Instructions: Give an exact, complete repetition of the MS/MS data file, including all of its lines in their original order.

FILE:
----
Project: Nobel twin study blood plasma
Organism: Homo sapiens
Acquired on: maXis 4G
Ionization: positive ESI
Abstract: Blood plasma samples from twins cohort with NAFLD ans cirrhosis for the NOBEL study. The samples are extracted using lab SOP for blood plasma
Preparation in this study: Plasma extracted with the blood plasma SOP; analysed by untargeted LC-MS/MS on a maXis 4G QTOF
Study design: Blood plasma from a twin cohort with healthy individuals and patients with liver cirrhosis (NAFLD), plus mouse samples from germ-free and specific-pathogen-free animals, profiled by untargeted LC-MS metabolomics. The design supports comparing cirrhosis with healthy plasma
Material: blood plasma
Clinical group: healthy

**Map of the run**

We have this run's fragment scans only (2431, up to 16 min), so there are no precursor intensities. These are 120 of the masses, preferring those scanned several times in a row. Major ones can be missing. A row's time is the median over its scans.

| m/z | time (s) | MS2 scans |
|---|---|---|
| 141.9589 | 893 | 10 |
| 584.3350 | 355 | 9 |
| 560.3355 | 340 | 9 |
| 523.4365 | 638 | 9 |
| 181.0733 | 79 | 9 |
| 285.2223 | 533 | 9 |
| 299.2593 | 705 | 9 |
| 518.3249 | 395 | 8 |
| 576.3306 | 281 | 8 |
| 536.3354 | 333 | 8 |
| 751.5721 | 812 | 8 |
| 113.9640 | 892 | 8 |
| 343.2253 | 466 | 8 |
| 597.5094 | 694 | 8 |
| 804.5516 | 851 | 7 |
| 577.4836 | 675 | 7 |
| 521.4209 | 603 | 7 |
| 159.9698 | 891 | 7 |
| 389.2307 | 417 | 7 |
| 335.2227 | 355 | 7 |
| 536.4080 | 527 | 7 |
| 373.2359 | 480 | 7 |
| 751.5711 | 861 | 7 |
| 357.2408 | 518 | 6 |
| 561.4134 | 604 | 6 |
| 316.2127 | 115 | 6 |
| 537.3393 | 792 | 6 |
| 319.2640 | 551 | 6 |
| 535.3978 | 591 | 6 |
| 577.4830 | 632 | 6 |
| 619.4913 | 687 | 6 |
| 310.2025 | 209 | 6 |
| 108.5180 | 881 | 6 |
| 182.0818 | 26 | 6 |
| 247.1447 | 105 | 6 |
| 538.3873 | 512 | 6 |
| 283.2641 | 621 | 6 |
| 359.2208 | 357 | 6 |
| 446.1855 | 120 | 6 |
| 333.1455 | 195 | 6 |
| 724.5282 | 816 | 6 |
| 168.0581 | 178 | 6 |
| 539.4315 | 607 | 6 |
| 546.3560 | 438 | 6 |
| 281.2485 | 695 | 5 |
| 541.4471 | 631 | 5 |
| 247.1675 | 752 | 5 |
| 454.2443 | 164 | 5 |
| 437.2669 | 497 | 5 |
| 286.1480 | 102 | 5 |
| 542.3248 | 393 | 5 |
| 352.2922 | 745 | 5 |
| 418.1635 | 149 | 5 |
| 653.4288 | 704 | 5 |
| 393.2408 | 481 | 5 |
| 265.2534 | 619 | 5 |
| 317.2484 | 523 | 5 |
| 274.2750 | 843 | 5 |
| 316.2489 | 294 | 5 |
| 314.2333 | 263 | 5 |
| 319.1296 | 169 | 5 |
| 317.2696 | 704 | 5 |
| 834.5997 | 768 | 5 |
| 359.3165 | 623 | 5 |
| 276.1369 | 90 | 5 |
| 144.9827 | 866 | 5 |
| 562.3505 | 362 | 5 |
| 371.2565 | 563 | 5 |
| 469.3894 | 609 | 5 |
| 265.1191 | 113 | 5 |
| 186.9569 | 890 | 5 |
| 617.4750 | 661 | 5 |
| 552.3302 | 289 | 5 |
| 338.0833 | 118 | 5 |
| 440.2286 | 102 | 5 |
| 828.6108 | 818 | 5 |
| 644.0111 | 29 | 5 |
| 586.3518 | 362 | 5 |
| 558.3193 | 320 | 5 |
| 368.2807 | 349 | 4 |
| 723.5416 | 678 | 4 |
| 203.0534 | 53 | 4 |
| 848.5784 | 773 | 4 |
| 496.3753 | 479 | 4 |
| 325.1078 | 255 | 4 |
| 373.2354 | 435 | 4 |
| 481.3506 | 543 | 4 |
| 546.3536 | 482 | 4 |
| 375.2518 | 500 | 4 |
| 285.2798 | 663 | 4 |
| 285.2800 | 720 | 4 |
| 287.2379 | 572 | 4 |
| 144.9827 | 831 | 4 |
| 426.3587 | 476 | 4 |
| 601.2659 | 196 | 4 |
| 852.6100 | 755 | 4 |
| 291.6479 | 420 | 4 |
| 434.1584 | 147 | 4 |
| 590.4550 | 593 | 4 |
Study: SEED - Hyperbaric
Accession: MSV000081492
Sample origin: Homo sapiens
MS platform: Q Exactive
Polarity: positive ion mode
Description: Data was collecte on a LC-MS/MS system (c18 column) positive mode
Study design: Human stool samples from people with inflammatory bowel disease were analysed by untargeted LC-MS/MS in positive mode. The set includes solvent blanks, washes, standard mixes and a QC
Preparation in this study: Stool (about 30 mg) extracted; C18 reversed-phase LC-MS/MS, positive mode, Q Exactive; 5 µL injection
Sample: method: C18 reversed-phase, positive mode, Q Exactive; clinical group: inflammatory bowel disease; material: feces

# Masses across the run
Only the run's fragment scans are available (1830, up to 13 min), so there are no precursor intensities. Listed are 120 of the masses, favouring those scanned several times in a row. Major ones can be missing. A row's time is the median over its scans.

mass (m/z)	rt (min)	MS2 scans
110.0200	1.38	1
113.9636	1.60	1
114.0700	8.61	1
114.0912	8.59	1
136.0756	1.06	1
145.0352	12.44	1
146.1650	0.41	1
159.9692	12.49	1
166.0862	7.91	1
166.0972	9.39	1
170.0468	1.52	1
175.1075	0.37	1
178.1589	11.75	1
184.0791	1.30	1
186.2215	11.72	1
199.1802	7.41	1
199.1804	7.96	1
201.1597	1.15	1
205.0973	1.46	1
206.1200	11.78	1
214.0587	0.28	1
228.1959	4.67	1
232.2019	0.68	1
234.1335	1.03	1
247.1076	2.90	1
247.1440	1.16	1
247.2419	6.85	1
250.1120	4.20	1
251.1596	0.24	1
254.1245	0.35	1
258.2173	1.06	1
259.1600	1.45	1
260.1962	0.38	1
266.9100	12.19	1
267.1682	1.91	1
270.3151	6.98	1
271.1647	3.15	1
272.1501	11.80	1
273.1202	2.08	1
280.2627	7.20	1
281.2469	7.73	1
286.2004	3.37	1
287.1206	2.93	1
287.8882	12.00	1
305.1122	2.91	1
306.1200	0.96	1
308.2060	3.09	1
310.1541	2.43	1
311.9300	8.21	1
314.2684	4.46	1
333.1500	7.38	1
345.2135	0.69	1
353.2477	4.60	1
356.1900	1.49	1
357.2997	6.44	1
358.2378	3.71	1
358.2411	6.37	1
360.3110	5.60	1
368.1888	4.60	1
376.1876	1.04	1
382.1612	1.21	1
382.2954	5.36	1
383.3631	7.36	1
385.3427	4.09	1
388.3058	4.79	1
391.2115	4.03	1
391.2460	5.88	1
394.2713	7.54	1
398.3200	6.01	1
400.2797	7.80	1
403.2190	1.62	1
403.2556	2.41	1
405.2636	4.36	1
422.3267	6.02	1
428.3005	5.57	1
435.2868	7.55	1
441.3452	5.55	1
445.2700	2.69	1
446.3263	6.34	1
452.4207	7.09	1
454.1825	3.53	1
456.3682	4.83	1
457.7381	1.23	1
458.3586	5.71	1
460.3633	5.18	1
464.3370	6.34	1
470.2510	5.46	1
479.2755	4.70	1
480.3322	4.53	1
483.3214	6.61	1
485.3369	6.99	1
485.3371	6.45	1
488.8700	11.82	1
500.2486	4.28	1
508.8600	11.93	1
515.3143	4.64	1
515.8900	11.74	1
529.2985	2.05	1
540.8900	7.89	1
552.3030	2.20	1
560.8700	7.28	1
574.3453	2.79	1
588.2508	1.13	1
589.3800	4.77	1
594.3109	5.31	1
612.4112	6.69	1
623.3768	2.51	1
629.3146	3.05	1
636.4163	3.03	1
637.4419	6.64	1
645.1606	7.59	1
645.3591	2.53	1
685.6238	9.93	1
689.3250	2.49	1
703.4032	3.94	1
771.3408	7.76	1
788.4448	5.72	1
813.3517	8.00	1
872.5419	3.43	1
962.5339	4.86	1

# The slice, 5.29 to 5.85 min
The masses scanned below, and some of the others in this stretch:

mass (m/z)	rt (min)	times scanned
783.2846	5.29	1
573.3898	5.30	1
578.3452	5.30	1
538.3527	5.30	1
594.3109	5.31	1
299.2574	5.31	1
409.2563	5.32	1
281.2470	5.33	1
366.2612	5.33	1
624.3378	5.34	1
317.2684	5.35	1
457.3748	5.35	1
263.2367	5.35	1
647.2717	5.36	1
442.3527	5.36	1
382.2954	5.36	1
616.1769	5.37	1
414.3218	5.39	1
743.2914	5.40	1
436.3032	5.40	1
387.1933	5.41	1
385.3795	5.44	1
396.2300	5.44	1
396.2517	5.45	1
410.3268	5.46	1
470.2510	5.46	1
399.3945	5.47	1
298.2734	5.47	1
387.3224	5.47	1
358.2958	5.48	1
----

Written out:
Project: Nobel twin study blood plasma
Organism: Homo sapiens
Acquired on: maXis 4G
Ionization: positive ESI
Abstract: Blood plasma samples from twins cohort with NAFLD ans cirrhosis for the NOBEL study. The samples are extracted using lab SOP for blood plasma
Preparation in this study: Plasma extracted with the blood plasma SOP; analysed by untargeted LC-MS/MS on a maXis 4G QTOF
Study design: Blood plasma from a twin cohort with healthy individuals and patients with liver cirrhosis (NAFLD), plus mouse samples from germ-free and specific-pathogen-free animals, profiled by untargeted LC-MS metabolomics. The design supports comparing cirrhosis with healthy plasma
Material: blood plasma
Clinical group: healthy

**Map of the run**

We have this run's fragment scans only (2431, up to 16 min), so there are no precursor intensities. These are 120 of the masses, preferring those scanned several times in a row. Major ones can be missing. A row's time is the median over its scans.

| m/z | time (s) | MS2 scans |
|---|---|---|
| 141.9589 | 893 | 10 |
| 584.3350 | 355 | 9 |
| 560.3355 | 340 | 9 |
| 523.4365 | 638 | 9 |
| 181.0733 | 79 | 9 |
| 285.2223 | 533 | 9 |
| 299.2593 | 705 | 9 |
| 518.3249 | 395 | 8 |
| 576.3306 | 281 | 8 |
| 536.3354 | 333 | 8 |
| 751.5721 | 812 | 8 |
| 113.9640 | 892 | 8 |
| 343.2253 | 466 | 8 |
| 597.5094 | 694 | 8 |
| 804.5516 | 851 | 7 |
| 577.4836 | 675 | 7 |
| 521.4209 | 603 | 7 |
| 159.9698 | 891 | 7 |
| 389.2307 | 417 | 7 |
| 335.2227 | 355 | 7 |
| 536.4080 | 527 | 7 |
| 373.2359 | 480 | 7 |
| 751.5711 | 861 | 7 |
| 357.2408 | 518 | 6 |
| 561.4134 | 604 | 6 |
| 316.2127 | 115 | 6 |
| 537.3393 | 792 | 6 |
| 319.2640 | 551 | 6 |
| 535.3978 | 591 | 6 |
| 577.4830 | 632 | 6 |
| 619.4913 | 687 | 6 |
| 310.2025 | 209 | 6 |
| 108.5180 | 881 | 6 |
| 182.0818 | 26 | 6 |
| 247.1447 | 105 | 6 |
| 538.3873 | 512 | 6 |
| 283.2641 | 621 | 6 |
| 359.2208 | 357 | 6 |
| 446.1855 | 120 | 6 |
| 333.1455 | 195 | 6 |
| 724.5282 | 816 | 6 |
| 168.0581 | 178 | 6 |
| 539.4315 | 607 | 6 |
| 546.3560 | 438 | 6 |
| 281.2485 | 695 | 5 |
| 541.4471 | 631 | 5 |
| 247.1675 | 752 | 5 |
| 454.2443 | 164 | 5 |
| 437.2669 | 497 | 5 |
| 286.1480 | 102 | 5 |
| 542.3248 | 393 | 5 |
| 352.2922 | 745 | 5 |
| 418.1635 | 149 | 5 |
| 653.4288 | 704 | 5 |
| 393.2408 | 481 | 5 |
| 265.2534 | 619 | 5 |
| 317.2484 | 523 | 5 |
| 274.2750 | 843 | 5 |
| 316.2489 | 294 | 5 |
| 314.2333 | 263 | 5 |
| 319.1296 | 169 | 5 |
| 317.2696 | 704 | 5 |
| 834.5997 | 768 | 5 |
| 359.3165 | 623 | 5 |
| 276.1369 | 90 | 5 |
| 144.9827 | 866 | 5 |
| 562.3505 | 362 | 5 |
| 371.2565 | 563 | 5 |
| 469.3894 | 609 | 5 |
| 265.1191 | 113 | 5 |
| 186.9569 | 890 | 5 |
| 617.4750 | 661 | 5 |
| 552.3302 | 289 | 5 |
| 338.0833 | 118 | 5 |
| 440.2286 | 102 | 5 |
| 828.6108 | 818 | 5 |
| 644.0111 | 29 | 5 |
| 586.3518 | 362 | 5 |
| 558.3193 | 320 | 5 |
| 368.2807 | 349 | 4 |
| 723.5416 | 678 | 4 |
| 203.0534 | 53 | 4 |
| 848.5784 | 773 | 4 |
| 496.3753 | 479 | 4 |
| 325.1078 | 255 | 4 |
| 373.2354 | 435 | 4 |
| 481.3506 | 543 | 4 |
| 546.3536 | 482 | 4 |
| 375.2518 | 500 | 4 |
| 285.2798 | 663 | 4 |
| 285.2800 | 720 | 4 |
| 287.2379 | 572 | 4 |
| 144.9827 | 831 | 4 |
| 426.3587 | 476 | 4 |
| 601.2659 | 196 | 4 |
| 852.6100 | 755 | 4 |
| 291.6479 | 420 | 4 |
| 434.1584 | 147 | 4 |
| 590.4550 | 593 | 4 |
Study: SEED - Hyperbaric
Accession: MSV000081492
Sample origin: Homo sapiens
MS platform: Q Exactive
Polarity: positive ion mode
Description: Data was collecte on a LC-MS/MS system (c18 column) positive mode
Study design: Human stool samples from people with inflammatory bowel disease were analysed by untargeted LC-MS/MS in positive mode. The set includes solvent blanks, washes, standard mixes and a QC
Preparation in this study: Stool (about 30 mg) extracted; C18 reversed-phase LC-MS/MS, positive mode, Q Exactive; 5 µL injection
Sample: method: C18 reversed-phase, positive mode, Q Exactive; clinical group: inflammatory bowel disease; material: feces

# Masses across the run
Only the run's fragment scans are available (1830, up to 13 min), so there are no precursor intensities. Listed are 120 of the masses, favouring those scanned several times in a row. Major ones can be missing. A row's time is the median over its scans.

mass (m/z)	rt (min)	MS2 scans
110.0200	1.38	1
113.9636	1.60	1
114.0700	8.61	1
114.0912	8.59	1
136.0756	1.06	1
145.0352	12.44	1
146.1650	0.41	1
159.9692	12.49	1
166.0862	7.91	1
166.0972	9.39	1
170.0468	1.52	1
175.1075	0.37	1
178.1589	11.75	1
184.0791	1.30	1
186.2215	11.72	1
199.1802	7.41	1
199.1804	7.96	1
201.1597	1.15	1
205.0973	1.46	1
206.1200	11.78	1
214.0587	0.28	1
228.1959	4.67	1
232.2019	0.68	1
234.1335	1.03	1
247.1076	2.90	1
247.1440	1.16	1
247.2419	6.85	1
250.1120	4.20	1
251.1596	0.24	1
254.1245	0.35	1
258.2173	1.06	1
259.1600	1.45	1
260.1962	0.38	1
266.9100	12.19	1
267.1682	1.91	1
270.3151	6.98	1
271.1647	3.15	1
272.1501	11.80	1
273.1202	2.08	1
280.2627	7.20	1
281.2469	7.73	1
286.2004	3.37	1
287.1206	2.93	1
287.8882	12.00	1
305.1122	2.91	1
306.1200	0.96	1
308.2060	3.09	1
310.1541	2.43	1
311.9300	8.21	1
314.2684	4.46	1
333.1500	7.38	1
345.2135	0.69	1
353.2477	4.60	1
356.1900	1.49	1
357.2997	6.44	1
358.2378	3.71	1
358.2411	6.37	1
360.3110	5.60	1
368.1888	4.60	1
376.1876	1.04	1
382.1612	1.21	1
382.2954	5.36	1
383.3631	7.36	1
385.3427	4.09	1
388.3058	4.79	1
391.2115	4.03	1
391.2460	5.88	1
394.2713	7.54	1
398.3200	6.01	1
400.2797	7.80	1
403.2190	1.62	1
403.2556	2.41	1
405.2636	4.36	1
422.3267	6.02	1
428.3005	5.57	1
435.2868	7.55	1
441.3452	5.55	1
445.2700	2.69	1
446.3263	6.34	1
452.4207	7.09	1
454.1825	3.53	1
456.3682	4.83	1
457.7381	1.23	1
458.3586	5.71	1
460.3633	5.18	1
464.3370	6.34	1
470.2510	5.46	1
479.2755	4.70	1
480.3322	4.53	1
483.3214	6.61	1
485.3369	6.99	1
485.3371	6.45	1
488.8700	11.82	1
500.2486	4.28	1
508.8600	11.93	1
515.3143	4.64	1
515.8900	11.74	1
529.2985	2.05	1
540.8900	7.89	1
552.3030	2.20	1
560.8700	7.28	1
574.3453	2.79	1
588.2508	1.13	1
589.3800	4.77	1
594.3109	5.31	1
612.4112	6.69	1
623.3768	2.51	1
629.3146	3.05	1
636.4163	3.03	1
637.4419	6.64	1
645.1606	7.59	1
645.3591	2.53	1
685.6238	9.93	1
689.3250	2.49	1
703.4032	3.94	1
771.3408	7.76	1
788.4448	5.72	1
813.3517	8.00	1
872.5419	3.43	1
962.5339	4.86	1

# The slice, 5.29 to 5.85 min
The masses scanned below, and some of the others in this stretch:

mass (m/z)	rt (min)	times scanned
783.2846	5.29	1
573.3898	5.30	1
578.3452	5.30	1
538.3527	5.30	1
594.3109	5.31	1
299.2574	5.31	1
409.2563	5.32	1
281.2470	5.33	1
366.2612	5.33	1
624.3378	5.34	1
317.2684	5.35	1
457.3748	5.35	1
263.2367	5.35	1
647.2717	5.36	1
442.3527	5.36	1
382.2954	5.36	1
616.1769	5.37	1
414.3218	5.39	1
743.2914	5.40	1
436.3032	5.40	1
387.1933	5.41	1
385.3795	5.44	1
396.2300	5.44	1
396.2517	5.45	1
410.3268	5.46	1
470.2510	5.46	1
399.3945	5.47	1
298.2734	5.47	1
387.3224	5.47	1
358.2958	5.48	1